There’s a new jewelry hot spot in downtown New York City—but drag your feet and you might miss it.
The Bejeweled pop-up shop, which will be open through Dec. 31, opened its doors Oct. 6 on Gansevoort Street in the heart of Manhattan’s Meatpacking District. Jewelry designers Kerri Halpern of Madstone and Diana Heimann of Heimann & Hendrix conceptualized the ephemeral outpost, which wrangles the work of eight independent designers in one chic space.
The Bejeweled pop-up store on Gansevoort Street (courtesy of Studio PR)
“They decided they didn’t want to do retail the traditional route,” says Helena Krodell, director of Studio PR and publicist for the project.
The pair will manage the shop through the holidays, with the help of the other participating designers, who will be hosting various events and mingling with customers throughout the shop’s run. The week’s events, which will always include champagne and a live DJ, are posted on the front door.
The vintage-flashy “Pop Up” sign in the front window (courtesy of Studio PR)
The collections—Anne Sportun Fine Jewellery, Caleo Jewelry, Erica Molinari, Kacey K, MAD by Madstone and Madstone, Heimann & Hendrix, Mauri Pioppo Fine Jewelry, and Michael Raymond Jewelry—are mostly fine, but also include pieces in the bridge category. Prices range from $150 to upwards of $20,000.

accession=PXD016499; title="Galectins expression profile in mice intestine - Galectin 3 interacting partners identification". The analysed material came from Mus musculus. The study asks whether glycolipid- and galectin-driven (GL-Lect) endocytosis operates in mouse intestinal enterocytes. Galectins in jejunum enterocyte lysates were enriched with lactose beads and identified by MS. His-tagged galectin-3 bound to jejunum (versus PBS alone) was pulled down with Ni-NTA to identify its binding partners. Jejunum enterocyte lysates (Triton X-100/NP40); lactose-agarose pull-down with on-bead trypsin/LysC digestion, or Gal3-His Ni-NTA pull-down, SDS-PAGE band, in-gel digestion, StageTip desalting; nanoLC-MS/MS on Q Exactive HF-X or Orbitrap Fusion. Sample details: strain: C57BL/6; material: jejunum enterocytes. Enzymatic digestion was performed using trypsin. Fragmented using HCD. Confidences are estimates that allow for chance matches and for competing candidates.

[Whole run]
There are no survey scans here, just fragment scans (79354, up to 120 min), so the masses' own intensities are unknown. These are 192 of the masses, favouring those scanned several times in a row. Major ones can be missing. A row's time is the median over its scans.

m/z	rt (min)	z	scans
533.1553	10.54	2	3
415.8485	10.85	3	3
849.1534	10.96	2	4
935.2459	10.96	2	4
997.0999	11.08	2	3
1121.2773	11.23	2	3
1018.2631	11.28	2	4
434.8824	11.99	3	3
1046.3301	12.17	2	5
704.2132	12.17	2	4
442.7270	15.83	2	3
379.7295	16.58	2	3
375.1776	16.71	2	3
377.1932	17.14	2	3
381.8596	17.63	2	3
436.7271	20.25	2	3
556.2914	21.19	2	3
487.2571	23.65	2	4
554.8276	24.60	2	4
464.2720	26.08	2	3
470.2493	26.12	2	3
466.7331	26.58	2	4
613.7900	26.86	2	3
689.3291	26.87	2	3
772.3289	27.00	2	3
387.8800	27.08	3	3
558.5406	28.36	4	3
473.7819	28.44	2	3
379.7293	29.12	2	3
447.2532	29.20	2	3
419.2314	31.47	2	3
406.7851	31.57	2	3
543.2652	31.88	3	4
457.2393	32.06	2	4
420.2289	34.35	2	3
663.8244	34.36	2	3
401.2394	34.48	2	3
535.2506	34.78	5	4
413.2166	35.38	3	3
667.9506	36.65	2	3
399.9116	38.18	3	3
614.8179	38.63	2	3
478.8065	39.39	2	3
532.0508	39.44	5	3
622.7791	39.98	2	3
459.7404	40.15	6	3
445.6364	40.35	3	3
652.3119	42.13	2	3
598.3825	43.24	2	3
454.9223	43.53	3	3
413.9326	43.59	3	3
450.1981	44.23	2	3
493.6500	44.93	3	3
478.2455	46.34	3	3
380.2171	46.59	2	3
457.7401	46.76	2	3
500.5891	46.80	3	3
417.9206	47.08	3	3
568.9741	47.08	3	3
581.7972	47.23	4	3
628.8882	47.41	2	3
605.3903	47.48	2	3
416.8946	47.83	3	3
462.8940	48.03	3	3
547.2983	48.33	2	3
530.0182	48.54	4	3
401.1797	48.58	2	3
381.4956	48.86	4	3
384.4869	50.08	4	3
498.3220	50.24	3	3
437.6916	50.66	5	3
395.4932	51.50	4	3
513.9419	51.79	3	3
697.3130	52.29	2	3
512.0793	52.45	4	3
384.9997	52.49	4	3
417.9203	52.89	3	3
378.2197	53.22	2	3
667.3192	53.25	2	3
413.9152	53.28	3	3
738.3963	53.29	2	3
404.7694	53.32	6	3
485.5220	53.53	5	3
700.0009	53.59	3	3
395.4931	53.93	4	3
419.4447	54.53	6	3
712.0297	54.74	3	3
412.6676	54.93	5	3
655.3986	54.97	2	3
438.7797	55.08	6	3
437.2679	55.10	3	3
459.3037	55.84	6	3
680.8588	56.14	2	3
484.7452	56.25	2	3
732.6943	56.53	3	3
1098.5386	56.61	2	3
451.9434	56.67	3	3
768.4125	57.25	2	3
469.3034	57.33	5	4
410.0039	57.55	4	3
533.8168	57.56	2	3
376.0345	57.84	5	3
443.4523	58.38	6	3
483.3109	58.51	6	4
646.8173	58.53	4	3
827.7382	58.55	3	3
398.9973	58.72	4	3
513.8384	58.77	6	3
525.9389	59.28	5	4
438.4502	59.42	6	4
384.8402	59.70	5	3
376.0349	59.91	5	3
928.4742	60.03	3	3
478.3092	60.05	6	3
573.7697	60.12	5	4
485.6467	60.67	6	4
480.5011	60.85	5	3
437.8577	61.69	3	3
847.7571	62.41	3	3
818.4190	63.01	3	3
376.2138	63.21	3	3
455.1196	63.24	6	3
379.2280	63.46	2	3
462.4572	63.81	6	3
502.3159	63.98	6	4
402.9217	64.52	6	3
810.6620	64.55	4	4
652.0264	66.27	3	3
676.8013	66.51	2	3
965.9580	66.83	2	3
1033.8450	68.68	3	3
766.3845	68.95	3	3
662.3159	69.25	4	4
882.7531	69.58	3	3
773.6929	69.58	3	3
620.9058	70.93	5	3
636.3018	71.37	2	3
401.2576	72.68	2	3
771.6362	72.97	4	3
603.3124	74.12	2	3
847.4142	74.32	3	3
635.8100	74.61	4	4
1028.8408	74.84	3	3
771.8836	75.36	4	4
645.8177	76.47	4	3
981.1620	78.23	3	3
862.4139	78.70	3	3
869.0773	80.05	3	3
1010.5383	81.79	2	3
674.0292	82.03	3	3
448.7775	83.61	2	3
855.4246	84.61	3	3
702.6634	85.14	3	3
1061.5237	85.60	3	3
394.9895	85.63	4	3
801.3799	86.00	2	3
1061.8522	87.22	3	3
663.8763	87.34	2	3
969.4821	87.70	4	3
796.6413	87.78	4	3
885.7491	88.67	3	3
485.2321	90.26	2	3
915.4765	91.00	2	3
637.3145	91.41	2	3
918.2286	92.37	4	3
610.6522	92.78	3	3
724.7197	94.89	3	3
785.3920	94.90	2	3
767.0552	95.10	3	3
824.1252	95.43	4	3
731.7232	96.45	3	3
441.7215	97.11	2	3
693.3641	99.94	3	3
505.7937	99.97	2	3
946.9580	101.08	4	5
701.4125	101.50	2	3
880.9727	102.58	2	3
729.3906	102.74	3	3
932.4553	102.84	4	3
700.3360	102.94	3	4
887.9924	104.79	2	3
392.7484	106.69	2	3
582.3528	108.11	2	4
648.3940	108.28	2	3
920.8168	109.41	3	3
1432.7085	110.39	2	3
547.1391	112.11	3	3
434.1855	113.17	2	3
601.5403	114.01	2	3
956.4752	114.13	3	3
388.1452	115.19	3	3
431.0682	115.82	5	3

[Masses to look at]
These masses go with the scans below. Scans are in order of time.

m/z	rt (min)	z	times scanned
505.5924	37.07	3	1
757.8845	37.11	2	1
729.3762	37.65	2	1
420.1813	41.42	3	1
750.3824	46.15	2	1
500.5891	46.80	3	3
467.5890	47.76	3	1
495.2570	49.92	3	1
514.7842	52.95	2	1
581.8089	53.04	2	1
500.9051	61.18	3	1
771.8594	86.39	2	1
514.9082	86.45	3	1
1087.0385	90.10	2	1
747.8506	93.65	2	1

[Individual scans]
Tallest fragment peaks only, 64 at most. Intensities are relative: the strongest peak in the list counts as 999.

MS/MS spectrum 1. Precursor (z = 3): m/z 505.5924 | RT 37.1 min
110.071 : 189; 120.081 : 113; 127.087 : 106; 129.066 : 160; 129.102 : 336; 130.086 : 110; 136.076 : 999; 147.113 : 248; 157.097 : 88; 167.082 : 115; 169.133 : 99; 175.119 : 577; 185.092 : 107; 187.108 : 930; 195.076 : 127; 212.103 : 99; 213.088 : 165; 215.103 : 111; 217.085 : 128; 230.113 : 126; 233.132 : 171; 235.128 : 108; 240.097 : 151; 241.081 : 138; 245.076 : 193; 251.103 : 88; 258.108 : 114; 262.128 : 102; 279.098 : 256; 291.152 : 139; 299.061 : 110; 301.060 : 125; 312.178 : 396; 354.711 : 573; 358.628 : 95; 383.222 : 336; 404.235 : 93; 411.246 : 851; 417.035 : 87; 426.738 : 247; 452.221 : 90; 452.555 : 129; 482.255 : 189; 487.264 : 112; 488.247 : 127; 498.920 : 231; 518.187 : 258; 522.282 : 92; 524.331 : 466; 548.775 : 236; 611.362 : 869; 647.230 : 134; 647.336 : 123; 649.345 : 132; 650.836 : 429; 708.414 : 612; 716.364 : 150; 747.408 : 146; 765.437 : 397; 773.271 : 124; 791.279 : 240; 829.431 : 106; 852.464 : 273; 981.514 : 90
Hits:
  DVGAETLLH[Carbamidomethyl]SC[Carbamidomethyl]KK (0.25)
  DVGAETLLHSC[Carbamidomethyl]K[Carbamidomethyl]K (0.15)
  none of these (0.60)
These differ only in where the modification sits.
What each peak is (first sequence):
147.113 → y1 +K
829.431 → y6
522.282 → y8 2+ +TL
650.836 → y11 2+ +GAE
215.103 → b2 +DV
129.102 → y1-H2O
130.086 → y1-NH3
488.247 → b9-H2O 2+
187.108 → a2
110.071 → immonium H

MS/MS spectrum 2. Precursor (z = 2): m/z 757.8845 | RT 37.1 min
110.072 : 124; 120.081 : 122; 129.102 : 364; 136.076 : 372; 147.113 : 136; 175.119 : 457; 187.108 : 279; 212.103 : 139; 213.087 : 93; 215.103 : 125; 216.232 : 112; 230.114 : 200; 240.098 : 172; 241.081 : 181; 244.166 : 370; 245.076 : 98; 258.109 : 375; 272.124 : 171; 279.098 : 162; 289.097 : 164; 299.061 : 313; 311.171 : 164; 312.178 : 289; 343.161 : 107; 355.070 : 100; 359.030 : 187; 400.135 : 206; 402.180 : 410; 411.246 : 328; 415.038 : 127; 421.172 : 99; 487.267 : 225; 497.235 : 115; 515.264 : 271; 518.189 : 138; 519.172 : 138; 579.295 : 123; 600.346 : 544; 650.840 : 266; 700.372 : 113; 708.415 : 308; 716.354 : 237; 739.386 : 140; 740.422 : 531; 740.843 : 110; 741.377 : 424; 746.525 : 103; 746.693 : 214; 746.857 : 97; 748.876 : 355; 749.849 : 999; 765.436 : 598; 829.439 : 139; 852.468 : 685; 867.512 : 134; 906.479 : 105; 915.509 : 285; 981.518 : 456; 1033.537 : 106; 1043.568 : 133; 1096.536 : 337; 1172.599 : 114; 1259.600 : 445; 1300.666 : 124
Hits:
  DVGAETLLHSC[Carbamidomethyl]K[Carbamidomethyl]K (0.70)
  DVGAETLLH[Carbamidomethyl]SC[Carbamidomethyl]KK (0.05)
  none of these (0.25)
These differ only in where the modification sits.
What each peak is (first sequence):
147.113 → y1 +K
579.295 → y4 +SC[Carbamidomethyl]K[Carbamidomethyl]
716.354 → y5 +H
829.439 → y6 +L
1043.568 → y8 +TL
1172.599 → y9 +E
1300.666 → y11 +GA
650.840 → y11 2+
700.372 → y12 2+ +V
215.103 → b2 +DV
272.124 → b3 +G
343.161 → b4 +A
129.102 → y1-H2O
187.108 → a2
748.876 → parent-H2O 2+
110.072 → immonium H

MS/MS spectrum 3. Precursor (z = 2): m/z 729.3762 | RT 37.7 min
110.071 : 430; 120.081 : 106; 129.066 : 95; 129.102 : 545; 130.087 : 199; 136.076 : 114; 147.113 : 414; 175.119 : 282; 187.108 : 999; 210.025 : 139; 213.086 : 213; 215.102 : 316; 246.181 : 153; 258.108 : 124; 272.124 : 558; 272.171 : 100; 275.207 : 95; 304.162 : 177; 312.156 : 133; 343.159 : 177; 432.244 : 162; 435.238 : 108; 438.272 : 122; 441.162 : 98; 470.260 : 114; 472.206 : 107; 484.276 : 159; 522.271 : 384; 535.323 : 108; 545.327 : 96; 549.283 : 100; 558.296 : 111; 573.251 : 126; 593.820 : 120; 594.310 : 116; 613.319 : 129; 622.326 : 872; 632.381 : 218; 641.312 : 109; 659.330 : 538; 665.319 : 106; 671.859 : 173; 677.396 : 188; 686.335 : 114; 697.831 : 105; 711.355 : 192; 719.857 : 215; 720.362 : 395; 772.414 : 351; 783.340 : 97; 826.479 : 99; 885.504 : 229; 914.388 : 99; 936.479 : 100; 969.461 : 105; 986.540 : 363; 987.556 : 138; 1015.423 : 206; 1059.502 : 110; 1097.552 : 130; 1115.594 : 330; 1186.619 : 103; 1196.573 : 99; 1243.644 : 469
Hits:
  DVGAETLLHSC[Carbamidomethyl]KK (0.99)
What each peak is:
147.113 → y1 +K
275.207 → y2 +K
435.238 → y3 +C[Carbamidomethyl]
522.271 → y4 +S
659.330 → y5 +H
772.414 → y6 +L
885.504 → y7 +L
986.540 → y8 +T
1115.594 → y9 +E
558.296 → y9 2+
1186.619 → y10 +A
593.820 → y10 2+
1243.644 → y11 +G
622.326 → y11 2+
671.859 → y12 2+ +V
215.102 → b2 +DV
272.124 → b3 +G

Look for slice cocktail rings (Caleo), bohemian bead-and-diamond bracelets (Anne Sportun), pendants with seed pearls and gemstones (Erica Molinari), and geometric gemstone bracelets and macabre spider rings (Madstone).
The roughly 2,500-square-foot store—which includes white-painted concrete floors, proper glass jewelry cases, and a lounge with low couches and a fireplace, scented by high-end candles—also stocks men’s jewelry, watches, and a small collection of coffee table books related to fine jewelry.
The designers’ names printed on the glass of the shop’s façade (courtesy of Studio PR)
Despite its temporary status, the shop is announcing itself loudly to the neighborhood: a circus-esque red flashing sign announcing “Pop-Up Shop” traverses the length of the front window. And the sparkling merchandise inside the window’s eye-level museum cases will rotate regularly.
“It’s not your traditional pop-up with cardboard boxes and a temporary staff,” notes Krodell. “It’s beautiful. And it has a staff that understands fine jewelry.”